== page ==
26 February 2012


Filed under: Culture, Psychology — ktismatics @ 9:07 am

If you are a carrier of a particular set of genes, your probability of committing a violent crime goes up by eight hundred and eighty-two percent. Here are statistics from the U.S. Department of Justice, which I’ve broken down into two groups: crimes committed by the population that carries this specific set of genes and by the population that does not:

Offense                                                 Carrying the genes                 Not carrying the genes

Aggravated assault                                         3,419,000                                             435,000

Homicide                                                              14,196                                                1,468

Armed robbery                                               2,051,000                                             157,000

Sexual assault                                                    442,000                                              10,000

In other words, if you carry these genes, you’re eight times more likely to commit aggravated assault, ten times more likely to commit murder, thirteen times more likely to commit armed robbery, and forty-four times more likely to commit sexual assault. The overwhelming majority of prisoners carry these genes, as do 98.4 percent of those on death row. It seems clear enough that the carriers are strongly predisposed toward a different type of behavior — and these statistics alone indicate that we cannot presume that everyone is coming to the table equally equipped in terms of drives and behaviors.

…As regards that dangerous set of genes, you’ve probably heard of them. They are summarized as the Y chromosome. If you’re a carrier, we’ll call you a male.

– David Eagleman, Incognito: The Secret Lives of the Brain, 2011



  1. Of course Eagleman is tendering a controversial claim for genetic sex differences here. In the US the difference in violent crime rate between blacks and whites is similar to that between males and females, but I feel pretty confident that there is no empirical evidence supporting a genetic link between skin pigment and an innate tendency toward violence.


    Comment by ktismatics — 27 February 2012 @ 5:02 pm

  2. Rich people are more likely to lie and cheat, say these recent studies:

    Researchers focused on social class — a person’s relative standing in society in terms of wealth, occupational prestige and education. Lower-class folk, living with fewer resources, might seem more driven to behave unethically to improve their lot, the researchers suspected. However, upper-class individuals, having greater resources, might have more latitude to focus solely on themselves, giving rise to unethical behavior… “This isn’t just a case of upper socioeconomic people being more willing to admit that they would be unethical,” Piff said. “We actually measure cheating behavior — not just ‘Would you do something unethical’ but ‘Do you do it?'” All these lab findings held true regardless of participants’ ages, gender, ethnicity, religiosity and political orientation. “I was surprised at the consistency and strength of all these effects — upper-class individuals often acted unethically three to four times more often than lower-class individuals,” Piff told LiveScience…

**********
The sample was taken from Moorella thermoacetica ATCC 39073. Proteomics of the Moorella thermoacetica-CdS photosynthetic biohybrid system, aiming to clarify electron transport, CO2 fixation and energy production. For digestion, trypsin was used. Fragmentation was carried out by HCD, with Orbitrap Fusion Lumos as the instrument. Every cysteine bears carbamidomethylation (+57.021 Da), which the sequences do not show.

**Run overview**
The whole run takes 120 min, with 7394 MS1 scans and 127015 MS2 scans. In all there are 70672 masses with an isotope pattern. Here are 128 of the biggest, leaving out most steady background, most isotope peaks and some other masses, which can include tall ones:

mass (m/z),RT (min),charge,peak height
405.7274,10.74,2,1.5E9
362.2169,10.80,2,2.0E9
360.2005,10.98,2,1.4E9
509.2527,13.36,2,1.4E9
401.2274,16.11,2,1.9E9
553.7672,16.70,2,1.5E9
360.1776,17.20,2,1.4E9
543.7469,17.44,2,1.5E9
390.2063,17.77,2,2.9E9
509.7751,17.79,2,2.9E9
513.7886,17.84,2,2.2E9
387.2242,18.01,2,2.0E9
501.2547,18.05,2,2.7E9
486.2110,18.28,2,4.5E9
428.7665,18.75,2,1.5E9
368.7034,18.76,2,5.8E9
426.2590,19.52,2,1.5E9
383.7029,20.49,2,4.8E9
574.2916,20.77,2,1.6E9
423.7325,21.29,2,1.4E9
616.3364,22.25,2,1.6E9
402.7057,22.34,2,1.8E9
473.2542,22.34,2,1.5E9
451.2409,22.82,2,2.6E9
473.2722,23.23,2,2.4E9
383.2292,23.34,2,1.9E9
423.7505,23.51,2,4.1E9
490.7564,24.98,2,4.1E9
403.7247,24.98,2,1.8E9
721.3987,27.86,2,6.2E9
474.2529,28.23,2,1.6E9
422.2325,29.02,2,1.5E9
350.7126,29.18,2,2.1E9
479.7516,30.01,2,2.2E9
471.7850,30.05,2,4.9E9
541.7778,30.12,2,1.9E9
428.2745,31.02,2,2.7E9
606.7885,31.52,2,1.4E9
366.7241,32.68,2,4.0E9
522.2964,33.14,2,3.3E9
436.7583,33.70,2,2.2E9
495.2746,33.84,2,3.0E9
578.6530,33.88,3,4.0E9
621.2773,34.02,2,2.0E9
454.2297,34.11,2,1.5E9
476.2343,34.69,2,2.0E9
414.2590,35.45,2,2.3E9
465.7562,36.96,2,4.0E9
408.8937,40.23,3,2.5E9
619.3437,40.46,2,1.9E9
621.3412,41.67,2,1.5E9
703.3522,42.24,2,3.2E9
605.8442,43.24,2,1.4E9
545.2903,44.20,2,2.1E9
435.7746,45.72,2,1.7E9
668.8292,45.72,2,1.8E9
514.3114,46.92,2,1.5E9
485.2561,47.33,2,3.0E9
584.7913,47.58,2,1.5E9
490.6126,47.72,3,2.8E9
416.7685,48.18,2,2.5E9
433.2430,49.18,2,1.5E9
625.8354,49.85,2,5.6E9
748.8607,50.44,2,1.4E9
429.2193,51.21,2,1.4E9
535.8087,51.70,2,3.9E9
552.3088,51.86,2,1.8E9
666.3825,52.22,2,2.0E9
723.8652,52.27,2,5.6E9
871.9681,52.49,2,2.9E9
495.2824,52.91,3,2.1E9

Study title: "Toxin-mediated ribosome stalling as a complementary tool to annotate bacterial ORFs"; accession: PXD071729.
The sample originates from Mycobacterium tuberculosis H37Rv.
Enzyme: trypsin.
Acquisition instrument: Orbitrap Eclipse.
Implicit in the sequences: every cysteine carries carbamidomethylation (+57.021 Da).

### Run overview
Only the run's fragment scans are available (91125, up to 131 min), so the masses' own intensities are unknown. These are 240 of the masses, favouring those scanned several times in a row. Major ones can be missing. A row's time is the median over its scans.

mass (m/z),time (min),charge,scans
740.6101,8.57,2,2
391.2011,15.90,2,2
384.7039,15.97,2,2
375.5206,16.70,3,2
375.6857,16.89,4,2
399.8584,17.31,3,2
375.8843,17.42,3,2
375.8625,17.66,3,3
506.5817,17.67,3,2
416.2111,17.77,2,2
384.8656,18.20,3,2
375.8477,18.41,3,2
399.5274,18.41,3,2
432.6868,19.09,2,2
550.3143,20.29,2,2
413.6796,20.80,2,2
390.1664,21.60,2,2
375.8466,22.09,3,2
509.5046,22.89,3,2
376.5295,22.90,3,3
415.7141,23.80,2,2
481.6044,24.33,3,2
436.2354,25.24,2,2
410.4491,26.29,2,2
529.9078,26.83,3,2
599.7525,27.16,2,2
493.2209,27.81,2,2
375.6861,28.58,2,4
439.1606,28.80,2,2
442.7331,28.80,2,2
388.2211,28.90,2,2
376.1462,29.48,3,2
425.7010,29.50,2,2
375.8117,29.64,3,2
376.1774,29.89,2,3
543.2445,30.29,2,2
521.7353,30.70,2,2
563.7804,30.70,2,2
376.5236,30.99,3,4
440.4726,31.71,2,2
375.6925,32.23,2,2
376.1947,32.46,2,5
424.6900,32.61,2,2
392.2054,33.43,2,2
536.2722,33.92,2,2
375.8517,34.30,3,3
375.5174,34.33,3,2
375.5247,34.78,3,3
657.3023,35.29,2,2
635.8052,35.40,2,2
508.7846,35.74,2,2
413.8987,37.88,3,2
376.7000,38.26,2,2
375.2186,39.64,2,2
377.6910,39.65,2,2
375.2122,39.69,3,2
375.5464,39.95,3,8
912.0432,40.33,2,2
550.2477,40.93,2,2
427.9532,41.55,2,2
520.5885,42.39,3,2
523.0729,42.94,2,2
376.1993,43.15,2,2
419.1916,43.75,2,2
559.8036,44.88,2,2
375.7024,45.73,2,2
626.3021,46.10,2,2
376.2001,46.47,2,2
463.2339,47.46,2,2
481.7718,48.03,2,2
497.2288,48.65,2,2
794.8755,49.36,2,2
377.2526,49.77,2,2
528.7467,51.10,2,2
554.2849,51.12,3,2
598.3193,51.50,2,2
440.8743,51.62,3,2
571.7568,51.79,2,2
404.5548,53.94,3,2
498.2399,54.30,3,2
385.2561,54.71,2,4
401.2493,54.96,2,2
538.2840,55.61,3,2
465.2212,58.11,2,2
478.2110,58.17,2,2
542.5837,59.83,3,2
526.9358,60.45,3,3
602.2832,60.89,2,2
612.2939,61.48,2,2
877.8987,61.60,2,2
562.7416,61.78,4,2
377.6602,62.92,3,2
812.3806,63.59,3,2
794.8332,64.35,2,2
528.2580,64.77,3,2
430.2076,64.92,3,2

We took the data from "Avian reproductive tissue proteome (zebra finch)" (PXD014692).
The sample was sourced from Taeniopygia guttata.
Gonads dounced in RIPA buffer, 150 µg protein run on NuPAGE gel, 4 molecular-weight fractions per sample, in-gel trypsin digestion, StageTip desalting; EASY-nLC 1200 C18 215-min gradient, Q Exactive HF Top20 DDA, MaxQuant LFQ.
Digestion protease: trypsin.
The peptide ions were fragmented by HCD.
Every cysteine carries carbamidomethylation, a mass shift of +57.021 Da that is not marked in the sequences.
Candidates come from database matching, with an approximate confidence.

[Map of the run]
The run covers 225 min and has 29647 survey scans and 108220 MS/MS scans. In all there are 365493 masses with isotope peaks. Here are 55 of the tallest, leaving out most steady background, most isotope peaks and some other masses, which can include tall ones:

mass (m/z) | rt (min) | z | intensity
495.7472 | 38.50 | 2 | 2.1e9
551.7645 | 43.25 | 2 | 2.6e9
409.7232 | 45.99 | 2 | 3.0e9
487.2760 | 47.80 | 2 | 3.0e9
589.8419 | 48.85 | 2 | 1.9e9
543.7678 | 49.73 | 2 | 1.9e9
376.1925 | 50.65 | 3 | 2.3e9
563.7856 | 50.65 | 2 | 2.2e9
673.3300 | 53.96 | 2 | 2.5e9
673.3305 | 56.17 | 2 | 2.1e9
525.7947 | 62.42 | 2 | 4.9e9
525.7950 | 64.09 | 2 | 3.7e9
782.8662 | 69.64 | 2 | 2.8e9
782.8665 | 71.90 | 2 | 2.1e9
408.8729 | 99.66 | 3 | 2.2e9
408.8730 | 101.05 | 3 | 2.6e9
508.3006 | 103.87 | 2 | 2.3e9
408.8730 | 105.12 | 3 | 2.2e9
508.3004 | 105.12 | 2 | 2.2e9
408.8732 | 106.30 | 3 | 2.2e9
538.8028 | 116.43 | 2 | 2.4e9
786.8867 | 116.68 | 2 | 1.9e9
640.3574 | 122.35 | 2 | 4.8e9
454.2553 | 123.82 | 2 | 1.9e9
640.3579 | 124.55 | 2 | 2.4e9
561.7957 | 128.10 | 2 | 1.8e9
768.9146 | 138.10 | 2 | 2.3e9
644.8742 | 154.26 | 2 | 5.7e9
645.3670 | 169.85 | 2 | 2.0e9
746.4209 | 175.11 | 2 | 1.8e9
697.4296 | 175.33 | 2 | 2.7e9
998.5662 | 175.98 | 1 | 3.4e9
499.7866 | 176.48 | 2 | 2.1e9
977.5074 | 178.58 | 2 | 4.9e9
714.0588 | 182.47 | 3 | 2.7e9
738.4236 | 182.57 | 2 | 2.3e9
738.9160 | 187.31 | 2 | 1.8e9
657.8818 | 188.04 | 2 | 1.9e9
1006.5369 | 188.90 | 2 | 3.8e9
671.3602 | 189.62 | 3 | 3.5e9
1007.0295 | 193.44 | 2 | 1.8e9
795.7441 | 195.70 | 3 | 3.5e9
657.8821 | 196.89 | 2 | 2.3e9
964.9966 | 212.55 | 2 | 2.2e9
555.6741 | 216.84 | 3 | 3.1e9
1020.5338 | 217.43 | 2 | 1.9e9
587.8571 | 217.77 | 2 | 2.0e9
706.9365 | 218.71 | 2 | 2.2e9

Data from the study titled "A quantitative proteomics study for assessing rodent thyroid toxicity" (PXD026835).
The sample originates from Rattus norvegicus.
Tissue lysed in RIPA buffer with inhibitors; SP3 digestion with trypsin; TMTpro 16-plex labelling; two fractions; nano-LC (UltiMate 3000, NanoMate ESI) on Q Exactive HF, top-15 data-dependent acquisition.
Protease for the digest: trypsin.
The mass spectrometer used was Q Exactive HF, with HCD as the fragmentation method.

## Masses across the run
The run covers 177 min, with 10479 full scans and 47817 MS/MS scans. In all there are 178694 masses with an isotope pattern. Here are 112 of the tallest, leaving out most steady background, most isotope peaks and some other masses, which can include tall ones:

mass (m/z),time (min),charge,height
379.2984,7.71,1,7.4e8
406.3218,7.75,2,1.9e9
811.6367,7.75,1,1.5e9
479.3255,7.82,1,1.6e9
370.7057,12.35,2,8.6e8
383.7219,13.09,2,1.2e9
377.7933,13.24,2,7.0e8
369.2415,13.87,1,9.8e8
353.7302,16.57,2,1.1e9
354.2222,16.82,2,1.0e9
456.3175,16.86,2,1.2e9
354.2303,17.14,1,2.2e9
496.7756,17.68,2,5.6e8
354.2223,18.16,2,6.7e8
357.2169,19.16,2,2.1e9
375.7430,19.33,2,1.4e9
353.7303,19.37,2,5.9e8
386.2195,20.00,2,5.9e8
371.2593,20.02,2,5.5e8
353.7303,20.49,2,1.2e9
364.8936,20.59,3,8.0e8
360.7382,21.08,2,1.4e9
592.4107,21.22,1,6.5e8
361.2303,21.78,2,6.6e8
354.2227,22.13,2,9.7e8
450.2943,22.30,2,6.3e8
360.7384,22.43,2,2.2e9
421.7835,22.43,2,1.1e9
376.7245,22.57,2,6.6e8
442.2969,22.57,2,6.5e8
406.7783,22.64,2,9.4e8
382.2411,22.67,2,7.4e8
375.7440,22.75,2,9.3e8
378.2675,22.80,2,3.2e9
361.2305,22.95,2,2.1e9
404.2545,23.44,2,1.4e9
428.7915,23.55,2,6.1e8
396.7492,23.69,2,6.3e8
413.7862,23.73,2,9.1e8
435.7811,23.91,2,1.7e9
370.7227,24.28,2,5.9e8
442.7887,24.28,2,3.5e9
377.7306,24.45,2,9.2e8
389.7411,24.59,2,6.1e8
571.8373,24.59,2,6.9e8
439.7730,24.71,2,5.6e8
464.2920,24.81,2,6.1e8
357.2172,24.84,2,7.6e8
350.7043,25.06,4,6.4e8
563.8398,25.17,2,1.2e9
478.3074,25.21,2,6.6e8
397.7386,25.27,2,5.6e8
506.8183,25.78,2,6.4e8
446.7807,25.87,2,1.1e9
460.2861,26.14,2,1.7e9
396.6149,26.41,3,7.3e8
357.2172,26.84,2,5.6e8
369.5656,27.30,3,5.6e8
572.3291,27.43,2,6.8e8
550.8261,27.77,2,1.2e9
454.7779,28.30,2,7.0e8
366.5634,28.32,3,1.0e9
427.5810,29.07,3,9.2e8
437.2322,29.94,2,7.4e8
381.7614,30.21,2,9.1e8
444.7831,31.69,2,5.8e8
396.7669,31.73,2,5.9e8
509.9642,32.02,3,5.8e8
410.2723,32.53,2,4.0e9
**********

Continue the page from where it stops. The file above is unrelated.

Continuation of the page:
“If you take lower socioeconomic status people and just change their social values very subtly, they’ll act just as unethically as upper-class individuals,” Piff said. “The patterns of behavior naturally arise from increased wealth and status compared to others.” These findings dovetail with other studies that also suggest more unethical behavior in the upper class. “A 2008 study of shoplifting found that upper-income and more educated participants were way more likely to have reported shoplifting in their lives — that’s self-reported data, admittedly, but still interesting,” Piff said. “Also, upper-income individuals are more likely to report having sped or breaking the speed limit. Juveniles of upper socioeconomic status are just as likely to engage in delinquent patterns of behavior as those of lower socioeconomic status, but they’re driven by different things,” Piff added. “Lower socioeconomic-status juveniles report that alienation and ostracization from communities and increased need leads them to commit certain types of transgressions, while wealthier adolescents report increased willingness to take risks and an increased sense of power and entitlement.”